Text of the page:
The Pembrokeshire Coast National Park Authority is making farmers aware of an opportunity to use heather and gorse from Pembrokeshire’s heathlands as animal bedding over the winter as a cheaper alternative to straw.
The work to cut the vegetation also improves the structure, quality and biodiversity of the heathland and gives livestock the opportunity to graze previously overgrown areas.
Farmers are being encouraged to use heath and gorse from Pembrokeshire’s heathlands as an alternative to straw bedding.
Park Authority Farm Conservation Officer, Geraint Jones said: “This is the first time we have offered the material to farmers, although it has been used successfully by the National Trust at Southwood Farm near Newgale, as well as by farmers on the Llyn Peninsula and Anglesey.
“The heathland bedding was recently displayed by Park Authority staff at the Mid and West Wales Fire and Rescue Service stand at the Pembrokeshire County Show, with many farmers showing an interest in the idea. Although this does not solve the winter bedding issues faced by farmers due to the price of straw, we hope it can be a useful contribution.”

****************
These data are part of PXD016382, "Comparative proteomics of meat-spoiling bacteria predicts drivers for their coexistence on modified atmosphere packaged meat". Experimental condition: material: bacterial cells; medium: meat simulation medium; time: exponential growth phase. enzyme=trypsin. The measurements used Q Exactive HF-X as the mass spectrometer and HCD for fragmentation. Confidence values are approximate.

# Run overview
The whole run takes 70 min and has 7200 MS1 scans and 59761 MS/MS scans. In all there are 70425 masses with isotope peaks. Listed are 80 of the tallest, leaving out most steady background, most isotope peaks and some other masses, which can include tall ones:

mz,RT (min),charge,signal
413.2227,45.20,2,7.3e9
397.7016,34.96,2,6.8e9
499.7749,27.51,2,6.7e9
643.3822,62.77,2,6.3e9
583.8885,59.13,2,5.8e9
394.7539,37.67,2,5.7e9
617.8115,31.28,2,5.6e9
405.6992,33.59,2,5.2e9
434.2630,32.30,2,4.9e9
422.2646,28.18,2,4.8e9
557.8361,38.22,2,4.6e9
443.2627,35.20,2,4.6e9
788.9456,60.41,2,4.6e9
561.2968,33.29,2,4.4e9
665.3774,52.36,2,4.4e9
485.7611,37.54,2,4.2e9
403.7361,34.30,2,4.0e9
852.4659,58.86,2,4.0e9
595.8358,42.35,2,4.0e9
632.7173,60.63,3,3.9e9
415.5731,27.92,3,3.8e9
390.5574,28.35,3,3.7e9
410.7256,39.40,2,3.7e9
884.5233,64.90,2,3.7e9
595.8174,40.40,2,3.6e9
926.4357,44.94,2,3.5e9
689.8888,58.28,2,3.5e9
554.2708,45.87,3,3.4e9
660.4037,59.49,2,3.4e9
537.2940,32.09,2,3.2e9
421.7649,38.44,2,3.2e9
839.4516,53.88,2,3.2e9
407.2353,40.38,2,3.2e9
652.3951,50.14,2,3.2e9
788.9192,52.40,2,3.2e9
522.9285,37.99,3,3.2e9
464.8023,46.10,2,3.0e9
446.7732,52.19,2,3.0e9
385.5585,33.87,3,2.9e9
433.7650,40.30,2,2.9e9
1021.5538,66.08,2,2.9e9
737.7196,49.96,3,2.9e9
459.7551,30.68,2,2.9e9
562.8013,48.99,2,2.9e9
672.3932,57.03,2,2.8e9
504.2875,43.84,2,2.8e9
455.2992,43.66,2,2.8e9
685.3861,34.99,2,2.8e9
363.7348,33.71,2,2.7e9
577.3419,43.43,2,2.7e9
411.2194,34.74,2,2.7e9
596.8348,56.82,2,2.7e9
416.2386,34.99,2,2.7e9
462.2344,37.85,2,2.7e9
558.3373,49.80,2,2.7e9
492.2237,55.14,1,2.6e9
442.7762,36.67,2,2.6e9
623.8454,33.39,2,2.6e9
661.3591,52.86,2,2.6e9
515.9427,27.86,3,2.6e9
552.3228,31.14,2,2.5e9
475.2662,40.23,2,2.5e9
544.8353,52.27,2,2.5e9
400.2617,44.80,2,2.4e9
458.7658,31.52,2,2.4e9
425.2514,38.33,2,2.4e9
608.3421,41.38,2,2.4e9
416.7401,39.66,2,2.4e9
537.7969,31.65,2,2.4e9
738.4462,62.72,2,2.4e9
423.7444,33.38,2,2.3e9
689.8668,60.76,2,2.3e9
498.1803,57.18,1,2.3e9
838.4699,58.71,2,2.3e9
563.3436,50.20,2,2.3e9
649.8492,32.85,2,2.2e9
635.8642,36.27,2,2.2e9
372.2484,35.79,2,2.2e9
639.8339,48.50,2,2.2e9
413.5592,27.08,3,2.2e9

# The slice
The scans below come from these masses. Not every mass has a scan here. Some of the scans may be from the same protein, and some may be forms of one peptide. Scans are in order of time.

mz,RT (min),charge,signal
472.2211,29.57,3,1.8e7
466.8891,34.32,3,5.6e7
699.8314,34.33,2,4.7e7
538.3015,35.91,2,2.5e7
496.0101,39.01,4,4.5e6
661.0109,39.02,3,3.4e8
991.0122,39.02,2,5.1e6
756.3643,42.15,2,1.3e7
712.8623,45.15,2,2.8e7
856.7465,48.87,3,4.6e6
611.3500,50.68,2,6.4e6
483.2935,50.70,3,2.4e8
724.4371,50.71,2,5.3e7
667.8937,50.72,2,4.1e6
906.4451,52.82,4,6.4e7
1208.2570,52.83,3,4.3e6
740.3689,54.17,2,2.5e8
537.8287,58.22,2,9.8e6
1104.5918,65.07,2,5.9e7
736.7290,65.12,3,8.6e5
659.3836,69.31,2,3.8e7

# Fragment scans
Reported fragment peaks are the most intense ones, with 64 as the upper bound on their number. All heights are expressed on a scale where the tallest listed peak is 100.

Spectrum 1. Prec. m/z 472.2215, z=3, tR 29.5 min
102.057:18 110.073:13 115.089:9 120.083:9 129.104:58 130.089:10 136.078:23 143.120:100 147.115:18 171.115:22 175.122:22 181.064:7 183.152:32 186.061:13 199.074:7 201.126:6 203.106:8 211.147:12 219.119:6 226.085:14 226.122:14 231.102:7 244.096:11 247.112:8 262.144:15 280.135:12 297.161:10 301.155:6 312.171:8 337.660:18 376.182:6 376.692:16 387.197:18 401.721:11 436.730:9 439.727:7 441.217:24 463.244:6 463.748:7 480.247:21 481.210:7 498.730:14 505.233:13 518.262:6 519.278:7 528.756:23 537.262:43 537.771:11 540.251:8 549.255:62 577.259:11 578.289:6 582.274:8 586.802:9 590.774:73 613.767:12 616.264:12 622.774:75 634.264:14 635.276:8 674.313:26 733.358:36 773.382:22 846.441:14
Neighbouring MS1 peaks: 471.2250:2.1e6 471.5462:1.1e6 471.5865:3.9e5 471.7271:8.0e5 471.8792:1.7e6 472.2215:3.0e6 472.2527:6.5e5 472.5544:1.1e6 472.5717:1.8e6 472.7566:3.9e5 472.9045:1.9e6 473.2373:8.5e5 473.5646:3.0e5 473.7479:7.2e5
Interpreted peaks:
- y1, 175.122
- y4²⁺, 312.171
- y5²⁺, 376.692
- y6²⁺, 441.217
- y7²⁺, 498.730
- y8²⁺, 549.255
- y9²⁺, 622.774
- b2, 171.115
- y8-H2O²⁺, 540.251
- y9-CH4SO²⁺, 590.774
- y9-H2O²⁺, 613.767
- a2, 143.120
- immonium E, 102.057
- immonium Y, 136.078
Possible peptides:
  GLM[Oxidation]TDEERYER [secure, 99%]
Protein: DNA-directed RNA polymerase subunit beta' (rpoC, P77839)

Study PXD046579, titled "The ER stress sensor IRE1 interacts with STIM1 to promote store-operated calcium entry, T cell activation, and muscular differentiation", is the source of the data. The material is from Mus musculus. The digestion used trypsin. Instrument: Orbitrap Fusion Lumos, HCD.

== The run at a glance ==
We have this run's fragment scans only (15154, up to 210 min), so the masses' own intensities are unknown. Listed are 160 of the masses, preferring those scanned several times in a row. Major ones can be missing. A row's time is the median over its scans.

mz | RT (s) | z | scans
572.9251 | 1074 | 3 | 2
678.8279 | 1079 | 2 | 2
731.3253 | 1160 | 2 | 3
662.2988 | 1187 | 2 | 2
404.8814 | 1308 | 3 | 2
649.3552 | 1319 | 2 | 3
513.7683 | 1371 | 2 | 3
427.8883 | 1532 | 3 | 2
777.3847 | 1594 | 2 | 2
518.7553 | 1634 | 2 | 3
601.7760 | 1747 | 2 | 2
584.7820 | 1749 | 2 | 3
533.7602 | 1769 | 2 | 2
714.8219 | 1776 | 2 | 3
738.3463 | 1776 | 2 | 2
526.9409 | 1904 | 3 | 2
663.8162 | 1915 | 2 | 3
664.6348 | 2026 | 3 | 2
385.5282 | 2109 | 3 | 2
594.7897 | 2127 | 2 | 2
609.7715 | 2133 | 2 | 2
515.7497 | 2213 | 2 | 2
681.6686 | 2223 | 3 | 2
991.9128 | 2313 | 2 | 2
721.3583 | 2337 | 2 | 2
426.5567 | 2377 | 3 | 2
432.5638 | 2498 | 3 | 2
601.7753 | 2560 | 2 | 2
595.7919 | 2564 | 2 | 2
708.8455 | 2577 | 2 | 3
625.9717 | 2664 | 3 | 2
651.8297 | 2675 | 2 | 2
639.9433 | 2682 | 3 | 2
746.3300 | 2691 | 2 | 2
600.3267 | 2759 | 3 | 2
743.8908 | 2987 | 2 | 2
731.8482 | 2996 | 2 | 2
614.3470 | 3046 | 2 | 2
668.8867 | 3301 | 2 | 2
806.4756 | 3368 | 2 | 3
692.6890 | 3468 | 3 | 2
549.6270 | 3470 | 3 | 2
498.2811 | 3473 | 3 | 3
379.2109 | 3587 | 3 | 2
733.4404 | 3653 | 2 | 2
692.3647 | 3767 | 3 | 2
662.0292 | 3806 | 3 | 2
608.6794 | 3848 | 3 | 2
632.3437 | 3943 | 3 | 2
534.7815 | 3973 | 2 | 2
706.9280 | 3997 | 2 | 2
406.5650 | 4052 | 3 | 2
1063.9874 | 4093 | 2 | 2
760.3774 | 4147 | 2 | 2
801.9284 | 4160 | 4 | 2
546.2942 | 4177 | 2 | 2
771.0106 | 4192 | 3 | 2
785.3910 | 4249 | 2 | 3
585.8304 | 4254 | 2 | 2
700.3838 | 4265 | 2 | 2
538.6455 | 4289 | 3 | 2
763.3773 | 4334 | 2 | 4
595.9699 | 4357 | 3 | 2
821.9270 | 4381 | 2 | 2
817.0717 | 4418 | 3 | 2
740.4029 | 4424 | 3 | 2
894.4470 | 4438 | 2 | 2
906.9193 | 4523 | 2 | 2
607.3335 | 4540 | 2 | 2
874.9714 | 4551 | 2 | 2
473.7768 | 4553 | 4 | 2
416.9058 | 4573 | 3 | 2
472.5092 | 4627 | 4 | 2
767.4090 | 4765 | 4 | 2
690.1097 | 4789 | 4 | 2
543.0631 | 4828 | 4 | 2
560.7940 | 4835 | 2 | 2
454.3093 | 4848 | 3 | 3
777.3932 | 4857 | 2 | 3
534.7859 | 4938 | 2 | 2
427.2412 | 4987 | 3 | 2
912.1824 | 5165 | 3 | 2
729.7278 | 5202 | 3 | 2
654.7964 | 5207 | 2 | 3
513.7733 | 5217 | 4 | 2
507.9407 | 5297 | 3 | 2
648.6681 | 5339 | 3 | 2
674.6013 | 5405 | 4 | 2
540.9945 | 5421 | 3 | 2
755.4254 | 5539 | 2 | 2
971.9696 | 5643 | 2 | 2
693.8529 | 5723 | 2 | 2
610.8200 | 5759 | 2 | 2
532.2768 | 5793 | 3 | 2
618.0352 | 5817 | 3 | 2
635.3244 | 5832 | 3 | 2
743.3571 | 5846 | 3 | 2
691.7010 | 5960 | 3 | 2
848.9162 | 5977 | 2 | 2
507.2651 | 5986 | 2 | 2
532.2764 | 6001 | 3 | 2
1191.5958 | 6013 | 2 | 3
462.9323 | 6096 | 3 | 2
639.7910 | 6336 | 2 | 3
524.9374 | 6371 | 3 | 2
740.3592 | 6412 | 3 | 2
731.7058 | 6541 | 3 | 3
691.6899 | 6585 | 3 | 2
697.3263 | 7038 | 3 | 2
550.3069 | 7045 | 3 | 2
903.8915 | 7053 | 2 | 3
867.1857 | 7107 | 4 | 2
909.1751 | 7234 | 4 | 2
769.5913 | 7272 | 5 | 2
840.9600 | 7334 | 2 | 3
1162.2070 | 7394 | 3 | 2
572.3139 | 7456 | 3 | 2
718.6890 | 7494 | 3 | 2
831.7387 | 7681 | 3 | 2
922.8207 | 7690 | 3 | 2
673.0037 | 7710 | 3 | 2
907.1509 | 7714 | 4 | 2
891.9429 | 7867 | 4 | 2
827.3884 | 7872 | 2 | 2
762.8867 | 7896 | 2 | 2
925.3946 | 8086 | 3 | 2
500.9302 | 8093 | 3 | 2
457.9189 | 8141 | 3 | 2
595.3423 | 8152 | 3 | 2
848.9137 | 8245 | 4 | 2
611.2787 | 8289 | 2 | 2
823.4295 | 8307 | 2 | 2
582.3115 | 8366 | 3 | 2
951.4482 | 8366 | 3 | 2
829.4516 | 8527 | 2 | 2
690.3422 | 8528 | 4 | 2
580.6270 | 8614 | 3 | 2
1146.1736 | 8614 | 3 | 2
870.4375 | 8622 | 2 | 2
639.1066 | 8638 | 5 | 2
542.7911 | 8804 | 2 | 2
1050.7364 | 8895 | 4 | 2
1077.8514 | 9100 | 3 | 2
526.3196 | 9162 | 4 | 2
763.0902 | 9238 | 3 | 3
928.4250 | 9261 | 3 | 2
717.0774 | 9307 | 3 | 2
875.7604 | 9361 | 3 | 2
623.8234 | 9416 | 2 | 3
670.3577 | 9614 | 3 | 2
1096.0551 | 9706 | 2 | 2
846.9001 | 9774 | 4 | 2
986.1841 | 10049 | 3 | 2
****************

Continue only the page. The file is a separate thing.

Harvesting the heather and gorse from the heathland also reduces the fuel load and the risk of wildfires. This opportunity ties in with the work the National Park Authority undertakes as one of the partners of the Pembrokeshire Wildlife Group.
The National Park Authority cuts fire breaks annually to help graziers burn vegetation safely and in a controlled manner. Cutting this additional vegetation will add to these wildfire defences.
The National Park Authority and Pembrokeshire Wildfire Group will be seeking to satisfy demand for the heathland bedding over the next few weeks.
For more information on how you can take advantage of this offer, please contact Farm Conservation Officer, Geraint Jones via GeraintJ@pembrokeshirecoast.org.uk or 07967 653482.
Published 31 August 2018